# Different type of function equation

I've spent three days revising functions, although it wasn't enough at all because I think my sources weren't good enough to allow me to become a master in the field of math. By the way, there are two questions which remain because I couldn't solve them.

1. $$f:N^2>>>R$$ $$f(n):\left({1\over n}\right)*f(n+1)$$ $$f(1)=1$$ $$f(7)=?$$

I tried this solution, but I didn't understand the $f(1)=1$ rule

$f(n)=\left({fg(n)\over n}\right)$

$\left({fg(n)\over n}\right)=f(n+1)$

$f(n)*n=fg(n)$

$g(n+1)=n$

$n+1=17$

$n=16$

The answer keys says correct answer is 16! but I think ! is typing mistake,isn't it?

1. $$f(x)=\left({2x*f(x-1)\over x+1}\right)$$ $$(1)=1$$ $$f(7)=?$$ the way I tried to solve was:

$fg(x)=f(x-1)$

$f(7)=x-1$ and $x=8$

Then I tried lots of methods. They were all wrong.

Tonight I want to finish this subject. It took me lots of extra hours and kept me behind my schedule. I asked many questions tonight, thank you everyone for your help. My concern is for which method I should use to solve this questions in a minute during my exam. I will write my other examples below to show the type of questions which I had been solving the problem with (they're solved no need to resolve) :x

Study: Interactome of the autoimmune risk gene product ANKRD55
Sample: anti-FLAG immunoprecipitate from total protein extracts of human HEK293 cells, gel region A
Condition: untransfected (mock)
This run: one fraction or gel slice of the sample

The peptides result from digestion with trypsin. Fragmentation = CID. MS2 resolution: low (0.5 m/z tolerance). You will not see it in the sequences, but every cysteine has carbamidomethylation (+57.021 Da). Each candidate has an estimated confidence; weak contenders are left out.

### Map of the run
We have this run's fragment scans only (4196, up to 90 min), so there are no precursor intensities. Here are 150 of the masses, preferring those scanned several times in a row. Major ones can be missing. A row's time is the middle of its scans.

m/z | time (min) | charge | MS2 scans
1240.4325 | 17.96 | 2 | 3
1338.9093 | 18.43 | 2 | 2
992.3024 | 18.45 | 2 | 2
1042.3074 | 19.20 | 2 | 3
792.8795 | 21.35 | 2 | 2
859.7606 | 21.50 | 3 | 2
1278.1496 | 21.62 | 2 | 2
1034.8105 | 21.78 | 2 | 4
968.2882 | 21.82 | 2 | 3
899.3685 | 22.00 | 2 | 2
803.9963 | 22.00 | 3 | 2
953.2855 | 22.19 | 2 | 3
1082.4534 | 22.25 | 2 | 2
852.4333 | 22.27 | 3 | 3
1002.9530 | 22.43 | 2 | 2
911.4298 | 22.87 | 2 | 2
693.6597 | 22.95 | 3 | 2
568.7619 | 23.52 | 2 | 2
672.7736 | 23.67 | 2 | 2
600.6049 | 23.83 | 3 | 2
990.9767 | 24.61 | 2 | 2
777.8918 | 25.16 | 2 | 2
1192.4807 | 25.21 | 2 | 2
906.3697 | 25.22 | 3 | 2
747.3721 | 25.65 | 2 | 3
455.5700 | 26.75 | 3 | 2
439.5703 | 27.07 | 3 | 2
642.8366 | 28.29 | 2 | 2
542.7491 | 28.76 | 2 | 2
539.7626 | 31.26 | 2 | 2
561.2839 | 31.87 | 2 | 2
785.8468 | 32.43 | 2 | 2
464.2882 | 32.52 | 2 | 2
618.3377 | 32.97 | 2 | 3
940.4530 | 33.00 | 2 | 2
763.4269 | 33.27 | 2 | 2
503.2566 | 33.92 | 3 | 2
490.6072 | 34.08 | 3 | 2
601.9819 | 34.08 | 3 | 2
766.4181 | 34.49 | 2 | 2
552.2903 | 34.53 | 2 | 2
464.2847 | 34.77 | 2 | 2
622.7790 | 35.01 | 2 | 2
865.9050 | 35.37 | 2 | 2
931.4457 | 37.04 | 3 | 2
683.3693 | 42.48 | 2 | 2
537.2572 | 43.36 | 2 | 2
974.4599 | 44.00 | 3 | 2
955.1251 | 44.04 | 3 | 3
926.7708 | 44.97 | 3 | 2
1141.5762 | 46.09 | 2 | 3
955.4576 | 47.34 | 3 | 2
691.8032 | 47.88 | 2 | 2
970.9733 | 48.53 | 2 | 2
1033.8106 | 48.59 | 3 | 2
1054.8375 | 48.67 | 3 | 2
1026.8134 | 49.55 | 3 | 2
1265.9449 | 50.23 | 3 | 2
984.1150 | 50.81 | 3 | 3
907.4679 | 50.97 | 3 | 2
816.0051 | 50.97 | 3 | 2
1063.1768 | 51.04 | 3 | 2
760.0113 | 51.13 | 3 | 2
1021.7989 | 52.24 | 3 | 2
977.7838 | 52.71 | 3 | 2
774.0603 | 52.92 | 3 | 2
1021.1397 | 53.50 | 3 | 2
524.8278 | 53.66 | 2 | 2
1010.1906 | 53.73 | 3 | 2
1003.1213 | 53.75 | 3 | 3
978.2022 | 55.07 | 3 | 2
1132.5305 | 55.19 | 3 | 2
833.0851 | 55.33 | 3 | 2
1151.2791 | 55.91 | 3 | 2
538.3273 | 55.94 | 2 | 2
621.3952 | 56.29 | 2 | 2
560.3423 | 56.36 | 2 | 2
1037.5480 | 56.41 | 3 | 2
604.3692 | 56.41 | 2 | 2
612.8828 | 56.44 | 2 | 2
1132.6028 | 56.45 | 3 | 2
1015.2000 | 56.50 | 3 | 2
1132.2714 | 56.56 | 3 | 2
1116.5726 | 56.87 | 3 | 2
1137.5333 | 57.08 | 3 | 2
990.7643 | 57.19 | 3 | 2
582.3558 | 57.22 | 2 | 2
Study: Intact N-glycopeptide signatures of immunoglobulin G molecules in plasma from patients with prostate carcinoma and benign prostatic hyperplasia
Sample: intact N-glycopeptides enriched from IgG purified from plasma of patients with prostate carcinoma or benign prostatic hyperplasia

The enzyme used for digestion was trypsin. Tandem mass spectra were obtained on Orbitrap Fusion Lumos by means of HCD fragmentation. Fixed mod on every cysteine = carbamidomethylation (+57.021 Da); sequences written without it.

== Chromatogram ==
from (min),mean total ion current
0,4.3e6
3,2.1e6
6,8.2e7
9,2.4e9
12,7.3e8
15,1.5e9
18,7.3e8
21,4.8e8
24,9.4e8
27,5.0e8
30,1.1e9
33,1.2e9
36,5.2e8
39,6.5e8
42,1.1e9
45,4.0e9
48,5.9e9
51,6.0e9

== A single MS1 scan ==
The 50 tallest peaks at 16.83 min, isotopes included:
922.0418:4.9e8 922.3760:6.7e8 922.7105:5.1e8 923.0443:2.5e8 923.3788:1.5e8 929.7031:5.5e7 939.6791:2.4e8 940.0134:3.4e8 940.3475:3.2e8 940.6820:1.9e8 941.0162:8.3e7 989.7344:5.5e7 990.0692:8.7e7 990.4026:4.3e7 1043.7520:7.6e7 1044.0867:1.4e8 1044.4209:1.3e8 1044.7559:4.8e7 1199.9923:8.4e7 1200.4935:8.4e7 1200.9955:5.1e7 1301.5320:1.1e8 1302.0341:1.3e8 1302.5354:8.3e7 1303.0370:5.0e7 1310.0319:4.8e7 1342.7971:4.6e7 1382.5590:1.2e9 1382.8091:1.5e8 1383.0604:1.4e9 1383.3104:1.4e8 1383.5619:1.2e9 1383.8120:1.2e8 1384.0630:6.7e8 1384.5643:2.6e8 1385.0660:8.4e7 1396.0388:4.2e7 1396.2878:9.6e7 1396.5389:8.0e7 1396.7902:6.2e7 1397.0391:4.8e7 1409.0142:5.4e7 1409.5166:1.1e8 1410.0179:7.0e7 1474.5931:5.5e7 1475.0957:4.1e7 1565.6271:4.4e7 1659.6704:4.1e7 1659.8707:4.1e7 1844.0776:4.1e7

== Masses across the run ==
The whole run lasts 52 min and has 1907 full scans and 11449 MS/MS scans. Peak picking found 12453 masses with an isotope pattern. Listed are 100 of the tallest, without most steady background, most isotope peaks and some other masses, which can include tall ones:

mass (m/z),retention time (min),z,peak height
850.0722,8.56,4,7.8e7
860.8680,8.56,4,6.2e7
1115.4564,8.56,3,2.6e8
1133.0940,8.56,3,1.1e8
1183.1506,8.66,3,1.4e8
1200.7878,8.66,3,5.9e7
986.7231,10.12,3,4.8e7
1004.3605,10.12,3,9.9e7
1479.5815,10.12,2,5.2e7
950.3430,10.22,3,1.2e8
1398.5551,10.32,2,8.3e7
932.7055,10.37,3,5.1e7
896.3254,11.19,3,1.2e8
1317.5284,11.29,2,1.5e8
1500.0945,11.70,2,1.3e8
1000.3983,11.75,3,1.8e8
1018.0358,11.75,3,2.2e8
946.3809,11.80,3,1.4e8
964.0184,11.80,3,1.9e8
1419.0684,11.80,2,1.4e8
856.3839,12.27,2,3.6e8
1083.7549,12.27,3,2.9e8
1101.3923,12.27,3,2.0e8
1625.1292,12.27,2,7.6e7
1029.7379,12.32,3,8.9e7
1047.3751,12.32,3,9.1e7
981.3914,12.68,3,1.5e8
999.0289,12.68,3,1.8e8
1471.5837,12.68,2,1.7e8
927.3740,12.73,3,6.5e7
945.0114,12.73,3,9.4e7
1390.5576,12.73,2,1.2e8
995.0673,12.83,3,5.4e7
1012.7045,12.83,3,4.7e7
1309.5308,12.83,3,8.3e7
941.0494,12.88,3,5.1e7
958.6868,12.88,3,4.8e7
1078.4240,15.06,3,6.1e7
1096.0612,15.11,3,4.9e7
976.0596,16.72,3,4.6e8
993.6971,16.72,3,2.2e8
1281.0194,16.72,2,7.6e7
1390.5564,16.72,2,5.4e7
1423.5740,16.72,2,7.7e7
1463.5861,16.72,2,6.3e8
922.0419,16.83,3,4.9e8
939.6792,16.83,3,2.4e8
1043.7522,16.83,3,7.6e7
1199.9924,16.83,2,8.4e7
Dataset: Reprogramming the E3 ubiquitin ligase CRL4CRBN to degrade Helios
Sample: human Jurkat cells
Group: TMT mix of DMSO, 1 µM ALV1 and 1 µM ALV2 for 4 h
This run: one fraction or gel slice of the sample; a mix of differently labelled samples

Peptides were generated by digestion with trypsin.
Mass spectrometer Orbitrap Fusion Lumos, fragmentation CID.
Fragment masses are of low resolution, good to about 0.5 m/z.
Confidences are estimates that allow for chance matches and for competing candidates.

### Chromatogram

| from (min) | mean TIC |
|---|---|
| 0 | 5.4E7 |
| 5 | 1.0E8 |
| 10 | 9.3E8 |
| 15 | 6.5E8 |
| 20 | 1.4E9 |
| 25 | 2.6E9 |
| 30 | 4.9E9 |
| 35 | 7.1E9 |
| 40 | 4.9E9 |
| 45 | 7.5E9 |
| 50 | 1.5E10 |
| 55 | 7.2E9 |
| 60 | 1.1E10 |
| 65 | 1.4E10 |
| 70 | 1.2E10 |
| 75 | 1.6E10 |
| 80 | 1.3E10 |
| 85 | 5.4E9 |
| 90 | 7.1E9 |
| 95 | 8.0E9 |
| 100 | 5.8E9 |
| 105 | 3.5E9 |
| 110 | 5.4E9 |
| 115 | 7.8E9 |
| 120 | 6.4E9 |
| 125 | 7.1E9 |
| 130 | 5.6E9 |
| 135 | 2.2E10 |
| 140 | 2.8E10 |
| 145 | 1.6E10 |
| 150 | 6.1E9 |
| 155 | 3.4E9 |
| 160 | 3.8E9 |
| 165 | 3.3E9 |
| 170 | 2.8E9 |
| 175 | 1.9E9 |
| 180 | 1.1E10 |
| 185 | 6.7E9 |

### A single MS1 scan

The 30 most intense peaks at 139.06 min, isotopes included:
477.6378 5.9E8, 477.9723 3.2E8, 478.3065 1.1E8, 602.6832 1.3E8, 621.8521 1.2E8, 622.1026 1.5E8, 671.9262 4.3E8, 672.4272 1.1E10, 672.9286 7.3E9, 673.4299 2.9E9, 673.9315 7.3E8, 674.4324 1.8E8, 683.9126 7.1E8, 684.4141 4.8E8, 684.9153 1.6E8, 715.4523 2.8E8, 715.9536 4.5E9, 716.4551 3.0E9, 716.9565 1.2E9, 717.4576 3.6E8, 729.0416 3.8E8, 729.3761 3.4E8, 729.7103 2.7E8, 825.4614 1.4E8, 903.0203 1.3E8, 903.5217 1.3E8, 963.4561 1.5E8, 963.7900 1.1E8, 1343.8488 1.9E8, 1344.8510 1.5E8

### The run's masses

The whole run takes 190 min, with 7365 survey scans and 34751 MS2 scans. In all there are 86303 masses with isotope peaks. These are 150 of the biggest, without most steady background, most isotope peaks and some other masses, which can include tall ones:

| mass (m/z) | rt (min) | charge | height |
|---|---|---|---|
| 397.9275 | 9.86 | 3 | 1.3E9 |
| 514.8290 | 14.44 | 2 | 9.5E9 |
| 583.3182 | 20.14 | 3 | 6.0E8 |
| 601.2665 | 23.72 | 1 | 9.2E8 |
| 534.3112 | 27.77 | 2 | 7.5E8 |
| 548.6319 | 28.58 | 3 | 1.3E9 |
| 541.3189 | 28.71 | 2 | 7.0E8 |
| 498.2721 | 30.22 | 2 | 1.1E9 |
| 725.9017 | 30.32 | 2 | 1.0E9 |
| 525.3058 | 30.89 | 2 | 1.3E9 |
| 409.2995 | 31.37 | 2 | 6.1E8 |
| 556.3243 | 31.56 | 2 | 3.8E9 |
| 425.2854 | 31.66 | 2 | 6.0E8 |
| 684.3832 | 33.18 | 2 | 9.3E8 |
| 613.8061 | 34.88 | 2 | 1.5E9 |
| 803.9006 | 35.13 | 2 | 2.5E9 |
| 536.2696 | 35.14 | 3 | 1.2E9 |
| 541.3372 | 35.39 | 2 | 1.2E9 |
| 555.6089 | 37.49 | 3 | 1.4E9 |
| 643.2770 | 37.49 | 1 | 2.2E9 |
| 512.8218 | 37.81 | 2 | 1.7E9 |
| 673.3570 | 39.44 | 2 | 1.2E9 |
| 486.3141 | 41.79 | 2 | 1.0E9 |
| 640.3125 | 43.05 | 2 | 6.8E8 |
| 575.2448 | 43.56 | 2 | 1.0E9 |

1. $f(x)+f(x+1)=2x+4$ find $f\left({1\over2}\right)=\text{?}$

2. $f(x)+2f\left({1\over x}\right)=2x+4$ find $f(2)=\text{?}$

3. $f(x)=3x-5$ find $f(2x+1)=?$

4. $f(-x)=2f(x)+6$ find $f(3)=?$

Would you tell me what my weakness in this topic (functions) is, and how I can conclude the topic effectively?

• Please use \left( and \right) for parentheses surrounding something multilined. Also, if by * you mean multiplication, either don't put anything or put \cdot. – Olathe Mar 24 '16 at 0:42

## 1 Answer

Are you sure the answer key did not say $$f(7) = 6!$$

The way to solve this is to start by manipulating the equation to get $$f(n+1) = n f(n)$$ from which it becomes clear that $f(1) = 1; f(2) = 1\cdot 1 = 1; f(3) = 2 \cdot 1 = 2; f(4) = 3 \cdot 2 = 6 \ldots$ and in general $$f(k) = (k-1)!$$